A third of all patients admitted to hospital with COVID-19 die, with dementia and obesity the underlying health conditions carrying the biggest risk.
The finding comes from a major British study by the Coronavirus Clinical Characterisation Consortium which looked at almost 17,000 people admitted to hospital with the virus.
The research showed that overall a third (33%) of patients admitted died. For those in intensive care or high dependency units the mortality rate was 45%, increasing to 53% for those given invasive ventilation.
It found that 53% of patients in hospital for COVID-19 have a pre-existing condition, with chronic heart disease the most common (29%), followed by uncomplicated diabetes, non-asthmatic chronic pulmonary disease, and asthma.
But it also found that the risk of death was 39% higher among patients with dementia, 37% higher in obese patients and 31% higher for heart disease.
This means that, after adjusting for other medical problems such as lung, heart and kidney disease, having a BMI (body mass index) over 30 is a significant factor associated with death from the disease.
The researchers believe the reason for the increased risk could be because obese people have reduced lung function and possibly more inflammation in adipose tissue – the fatty tissue around the internal organs.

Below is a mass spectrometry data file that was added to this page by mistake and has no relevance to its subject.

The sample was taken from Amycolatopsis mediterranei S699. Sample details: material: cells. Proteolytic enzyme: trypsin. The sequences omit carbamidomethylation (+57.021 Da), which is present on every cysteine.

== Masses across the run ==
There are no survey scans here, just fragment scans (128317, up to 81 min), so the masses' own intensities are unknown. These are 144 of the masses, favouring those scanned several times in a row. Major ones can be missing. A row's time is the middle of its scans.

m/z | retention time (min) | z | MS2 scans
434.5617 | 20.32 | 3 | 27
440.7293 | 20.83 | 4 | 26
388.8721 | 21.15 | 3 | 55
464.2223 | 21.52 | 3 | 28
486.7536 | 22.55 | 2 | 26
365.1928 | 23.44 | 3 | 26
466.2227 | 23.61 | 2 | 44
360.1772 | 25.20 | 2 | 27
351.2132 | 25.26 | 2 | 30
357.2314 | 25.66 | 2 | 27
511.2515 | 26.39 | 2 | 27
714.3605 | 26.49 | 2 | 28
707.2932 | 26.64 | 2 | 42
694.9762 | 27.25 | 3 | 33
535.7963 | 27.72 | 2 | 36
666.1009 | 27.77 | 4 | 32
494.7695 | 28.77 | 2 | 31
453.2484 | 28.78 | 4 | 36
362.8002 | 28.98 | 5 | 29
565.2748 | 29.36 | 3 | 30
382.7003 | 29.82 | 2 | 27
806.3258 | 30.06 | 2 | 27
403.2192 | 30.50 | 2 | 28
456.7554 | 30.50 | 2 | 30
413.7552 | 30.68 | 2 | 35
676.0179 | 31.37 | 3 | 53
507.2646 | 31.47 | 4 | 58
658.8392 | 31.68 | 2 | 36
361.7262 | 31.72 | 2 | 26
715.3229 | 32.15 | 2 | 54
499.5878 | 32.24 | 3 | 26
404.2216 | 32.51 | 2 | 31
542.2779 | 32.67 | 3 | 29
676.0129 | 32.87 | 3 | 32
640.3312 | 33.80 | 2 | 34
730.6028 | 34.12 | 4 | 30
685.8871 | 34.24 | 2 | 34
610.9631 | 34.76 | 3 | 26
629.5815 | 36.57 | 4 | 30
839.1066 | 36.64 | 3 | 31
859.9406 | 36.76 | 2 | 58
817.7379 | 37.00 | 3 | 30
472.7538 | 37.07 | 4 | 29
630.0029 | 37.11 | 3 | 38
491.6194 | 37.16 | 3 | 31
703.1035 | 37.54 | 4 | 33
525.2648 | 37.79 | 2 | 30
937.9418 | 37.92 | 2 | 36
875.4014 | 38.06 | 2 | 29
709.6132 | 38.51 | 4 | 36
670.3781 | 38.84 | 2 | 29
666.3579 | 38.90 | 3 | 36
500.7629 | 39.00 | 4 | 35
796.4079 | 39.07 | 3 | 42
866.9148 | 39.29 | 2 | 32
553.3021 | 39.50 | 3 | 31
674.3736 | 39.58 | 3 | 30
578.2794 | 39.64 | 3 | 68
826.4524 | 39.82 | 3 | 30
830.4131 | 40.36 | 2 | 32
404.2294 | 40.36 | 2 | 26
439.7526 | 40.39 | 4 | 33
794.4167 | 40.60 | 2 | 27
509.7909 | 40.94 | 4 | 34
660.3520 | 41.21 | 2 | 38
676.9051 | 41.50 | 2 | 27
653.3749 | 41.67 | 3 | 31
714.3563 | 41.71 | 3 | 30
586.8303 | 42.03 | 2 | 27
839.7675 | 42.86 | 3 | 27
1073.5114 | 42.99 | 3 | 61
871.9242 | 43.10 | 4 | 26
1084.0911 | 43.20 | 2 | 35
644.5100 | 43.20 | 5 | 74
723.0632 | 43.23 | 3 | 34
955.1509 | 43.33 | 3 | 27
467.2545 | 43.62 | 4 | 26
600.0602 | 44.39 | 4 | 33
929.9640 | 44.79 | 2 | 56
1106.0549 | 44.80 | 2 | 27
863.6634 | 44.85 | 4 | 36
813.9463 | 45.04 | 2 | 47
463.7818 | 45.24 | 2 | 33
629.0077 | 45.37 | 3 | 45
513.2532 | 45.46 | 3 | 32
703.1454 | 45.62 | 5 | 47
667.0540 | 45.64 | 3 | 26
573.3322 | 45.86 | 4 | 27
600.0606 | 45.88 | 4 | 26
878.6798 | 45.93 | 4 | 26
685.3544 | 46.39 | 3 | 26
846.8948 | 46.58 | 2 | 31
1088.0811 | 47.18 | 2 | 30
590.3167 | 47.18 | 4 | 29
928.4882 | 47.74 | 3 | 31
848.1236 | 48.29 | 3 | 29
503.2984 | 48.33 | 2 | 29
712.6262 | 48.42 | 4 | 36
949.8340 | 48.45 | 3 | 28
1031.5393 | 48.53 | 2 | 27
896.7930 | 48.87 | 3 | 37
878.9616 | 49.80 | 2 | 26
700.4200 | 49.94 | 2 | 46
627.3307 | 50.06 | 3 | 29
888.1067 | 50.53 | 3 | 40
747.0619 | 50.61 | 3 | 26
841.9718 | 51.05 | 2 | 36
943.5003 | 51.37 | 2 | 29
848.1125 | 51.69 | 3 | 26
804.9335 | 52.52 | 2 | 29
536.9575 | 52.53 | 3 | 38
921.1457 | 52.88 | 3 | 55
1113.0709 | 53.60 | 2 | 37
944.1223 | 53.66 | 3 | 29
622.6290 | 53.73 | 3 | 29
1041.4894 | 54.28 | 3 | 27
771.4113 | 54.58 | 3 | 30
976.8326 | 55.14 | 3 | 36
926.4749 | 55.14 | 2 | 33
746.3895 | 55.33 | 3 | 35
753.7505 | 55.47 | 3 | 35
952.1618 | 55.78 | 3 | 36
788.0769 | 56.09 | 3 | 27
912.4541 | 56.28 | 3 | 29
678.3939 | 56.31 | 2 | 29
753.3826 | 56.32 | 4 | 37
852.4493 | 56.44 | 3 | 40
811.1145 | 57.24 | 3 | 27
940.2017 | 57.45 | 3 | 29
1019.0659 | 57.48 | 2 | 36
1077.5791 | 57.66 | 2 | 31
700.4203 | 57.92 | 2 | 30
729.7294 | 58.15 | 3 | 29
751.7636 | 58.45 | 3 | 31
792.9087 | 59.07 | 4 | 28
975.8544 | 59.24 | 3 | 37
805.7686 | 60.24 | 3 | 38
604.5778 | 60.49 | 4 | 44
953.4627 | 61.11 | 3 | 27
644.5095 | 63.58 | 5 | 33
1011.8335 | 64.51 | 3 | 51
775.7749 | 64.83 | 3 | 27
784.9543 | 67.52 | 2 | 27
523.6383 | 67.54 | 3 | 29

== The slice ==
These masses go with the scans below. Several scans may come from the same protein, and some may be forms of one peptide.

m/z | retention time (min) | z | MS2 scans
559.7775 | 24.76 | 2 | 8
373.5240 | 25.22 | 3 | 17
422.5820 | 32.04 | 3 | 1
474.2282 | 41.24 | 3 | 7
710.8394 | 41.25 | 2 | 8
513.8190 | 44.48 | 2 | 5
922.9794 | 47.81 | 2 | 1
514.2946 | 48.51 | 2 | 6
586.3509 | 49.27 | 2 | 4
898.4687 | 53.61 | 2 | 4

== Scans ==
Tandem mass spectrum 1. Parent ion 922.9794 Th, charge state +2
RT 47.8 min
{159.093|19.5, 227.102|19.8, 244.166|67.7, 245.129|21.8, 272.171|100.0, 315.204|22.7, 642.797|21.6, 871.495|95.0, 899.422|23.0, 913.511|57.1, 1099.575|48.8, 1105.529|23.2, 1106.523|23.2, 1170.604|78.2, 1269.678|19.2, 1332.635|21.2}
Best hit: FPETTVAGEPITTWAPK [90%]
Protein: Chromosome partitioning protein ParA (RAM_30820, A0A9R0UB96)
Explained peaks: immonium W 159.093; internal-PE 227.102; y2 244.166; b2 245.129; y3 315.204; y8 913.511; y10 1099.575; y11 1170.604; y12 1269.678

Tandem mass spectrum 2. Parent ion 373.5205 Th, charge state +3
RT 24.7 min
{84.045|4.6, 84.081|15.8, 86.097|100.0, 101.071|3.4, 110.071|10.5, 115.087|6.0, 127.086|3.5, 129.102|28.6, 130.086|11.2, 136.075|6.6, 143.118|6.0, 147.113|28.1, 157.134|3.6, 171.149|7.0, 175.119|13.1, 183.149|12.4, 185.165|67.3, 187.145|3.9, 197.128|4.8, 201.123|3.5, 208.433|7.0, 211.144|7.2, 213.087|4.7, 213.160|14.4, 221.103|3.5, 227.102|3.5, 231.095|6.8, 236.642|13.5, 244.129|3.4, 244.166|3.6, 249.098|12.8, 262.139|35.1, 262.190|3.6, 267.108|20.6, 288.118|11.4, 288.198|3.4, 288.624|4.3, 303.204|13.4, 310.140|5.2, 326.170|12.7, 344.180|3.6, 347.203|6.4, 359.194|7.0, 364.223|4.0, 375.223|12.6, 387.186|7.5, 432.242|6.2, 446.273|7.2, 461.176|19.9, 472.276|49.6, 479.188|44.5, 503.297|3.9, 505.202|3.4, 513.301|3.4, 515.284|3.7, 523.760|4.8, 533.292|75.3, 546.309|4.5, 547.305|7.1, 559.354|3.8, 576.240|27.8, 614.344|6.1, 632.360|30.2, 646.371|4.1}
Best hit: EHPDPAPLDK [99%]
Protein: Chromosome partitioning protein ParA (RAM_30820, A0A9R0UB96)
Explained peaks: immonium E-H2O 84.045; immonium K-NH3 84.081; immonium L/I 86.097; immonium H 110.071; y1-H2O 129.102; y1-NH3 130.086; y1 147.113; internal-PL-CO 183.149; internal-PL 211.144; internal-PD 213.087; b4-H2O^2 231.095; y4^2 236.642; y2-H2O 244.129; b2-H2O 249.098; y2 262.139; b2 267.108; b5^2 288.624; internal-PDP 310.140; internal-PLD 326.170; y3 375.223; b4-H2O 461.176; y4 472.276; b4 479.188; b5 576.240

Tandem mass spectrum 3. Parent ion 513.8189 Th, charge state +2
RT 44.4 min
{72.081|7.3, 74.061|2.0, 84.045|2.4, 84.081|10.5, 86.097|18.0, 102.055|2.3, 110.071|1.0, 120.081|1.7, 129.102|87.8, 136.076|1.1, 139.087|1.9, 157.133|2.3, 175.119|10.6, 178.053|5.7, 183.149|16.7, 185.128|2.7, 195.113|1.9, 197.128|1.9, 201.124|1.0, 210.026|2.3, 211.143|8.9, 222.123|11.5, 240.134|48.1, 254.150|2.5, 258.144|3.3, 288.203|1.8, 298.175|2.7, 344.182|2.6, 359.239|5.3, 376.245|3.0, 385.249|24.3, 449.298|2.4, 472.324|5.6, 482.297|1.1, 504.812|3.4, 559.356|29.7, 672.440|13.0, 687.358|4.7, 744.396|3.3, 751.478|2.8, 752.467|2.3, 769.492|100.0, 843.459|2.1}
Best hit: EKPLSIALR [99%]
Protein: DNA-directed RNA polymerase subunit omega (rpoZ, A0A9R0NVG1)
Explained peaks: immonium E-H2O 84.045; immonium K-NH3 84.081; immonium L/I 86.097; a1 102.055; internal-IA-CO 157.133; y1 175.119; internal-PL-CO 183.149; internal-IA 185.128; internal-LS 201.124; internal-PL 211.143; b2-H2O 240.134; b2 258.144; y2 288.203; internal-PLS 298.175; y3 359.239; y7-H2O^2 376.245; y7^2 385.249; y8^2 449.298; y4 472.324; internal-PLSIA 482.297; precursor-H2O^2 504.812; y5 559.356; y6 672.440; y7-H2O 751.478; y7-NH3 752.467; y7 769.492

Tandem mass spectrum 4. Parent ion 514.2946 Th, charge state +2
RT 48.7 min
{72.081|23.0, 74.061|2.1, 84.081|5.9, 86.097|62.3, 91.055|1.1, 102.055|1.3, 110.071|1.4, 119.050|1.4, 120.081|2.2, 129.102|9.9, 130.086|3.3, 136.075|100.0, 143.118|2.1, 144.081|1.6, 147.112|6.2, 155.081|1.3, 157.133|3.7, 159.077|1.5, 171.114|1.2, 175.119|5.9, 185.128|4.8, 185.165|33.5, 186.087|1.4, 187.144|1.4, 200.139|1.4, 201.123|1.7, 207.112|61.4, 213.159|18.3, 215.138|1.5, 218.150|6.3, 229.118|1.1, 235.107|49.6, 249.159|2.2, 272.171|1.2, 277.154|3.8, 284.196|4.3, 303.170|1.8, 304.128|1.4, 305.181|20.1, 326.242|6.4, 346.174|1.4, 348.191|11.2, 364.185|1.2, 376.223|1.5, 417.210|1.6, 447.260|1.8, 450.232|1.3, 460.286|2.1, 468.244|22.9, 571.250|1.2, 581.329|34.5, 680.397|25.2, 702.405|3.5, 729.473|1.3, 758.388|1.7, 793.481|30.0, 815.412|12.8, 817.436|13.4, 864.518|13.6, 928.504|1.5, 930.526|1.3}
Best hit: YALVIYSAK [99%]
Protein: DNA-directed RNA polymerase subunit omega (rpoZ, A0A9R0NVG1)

This could contribute to a “cytokine storm”, the life-threatening over-reaction by the body’s immune system that is being seen in many COVID-19 hospital patients.
The rate of hospital admission and death also increased with age.
The research also tracked the most commons symptoms displayed by patients, with cough and fever the most common.
The study also found:
- Most of the elderly patients who did not survive were admitted to hospital with symptoms of COVID-19 and “would not have died otherwise“
- The median age of those who died in hospital from COVID-19 in the UK was 80 years, and only 12% of these patients had no pre-existing condition recorded
- Of the 16,749 patients included in the study, 7,924 (47%) had no documented reported comorbidity
- Of the 6,628 patients who required hospital stays of 14 days or more, almost half (49%) have been discharged, with a further 17% still being treated. 33% died
- Seventeen percent of those admitted to hospital required Critical Care – a rate higher than that seen in Italy – and those who have poor outcomes are more often elderly, male and obese
- The enhanced severity of the virus in male patients was seen across all age groups
- More men (60.2%) than women (39.8%) have been admitted to hospital with COVID-19
- Pregnant women are not at an increased risk of death
Professor Calum Semple, who is leading the largest study of coronavirus patients in the UK, said the rate of death was “the same for those admitted to hospital with Ebola”.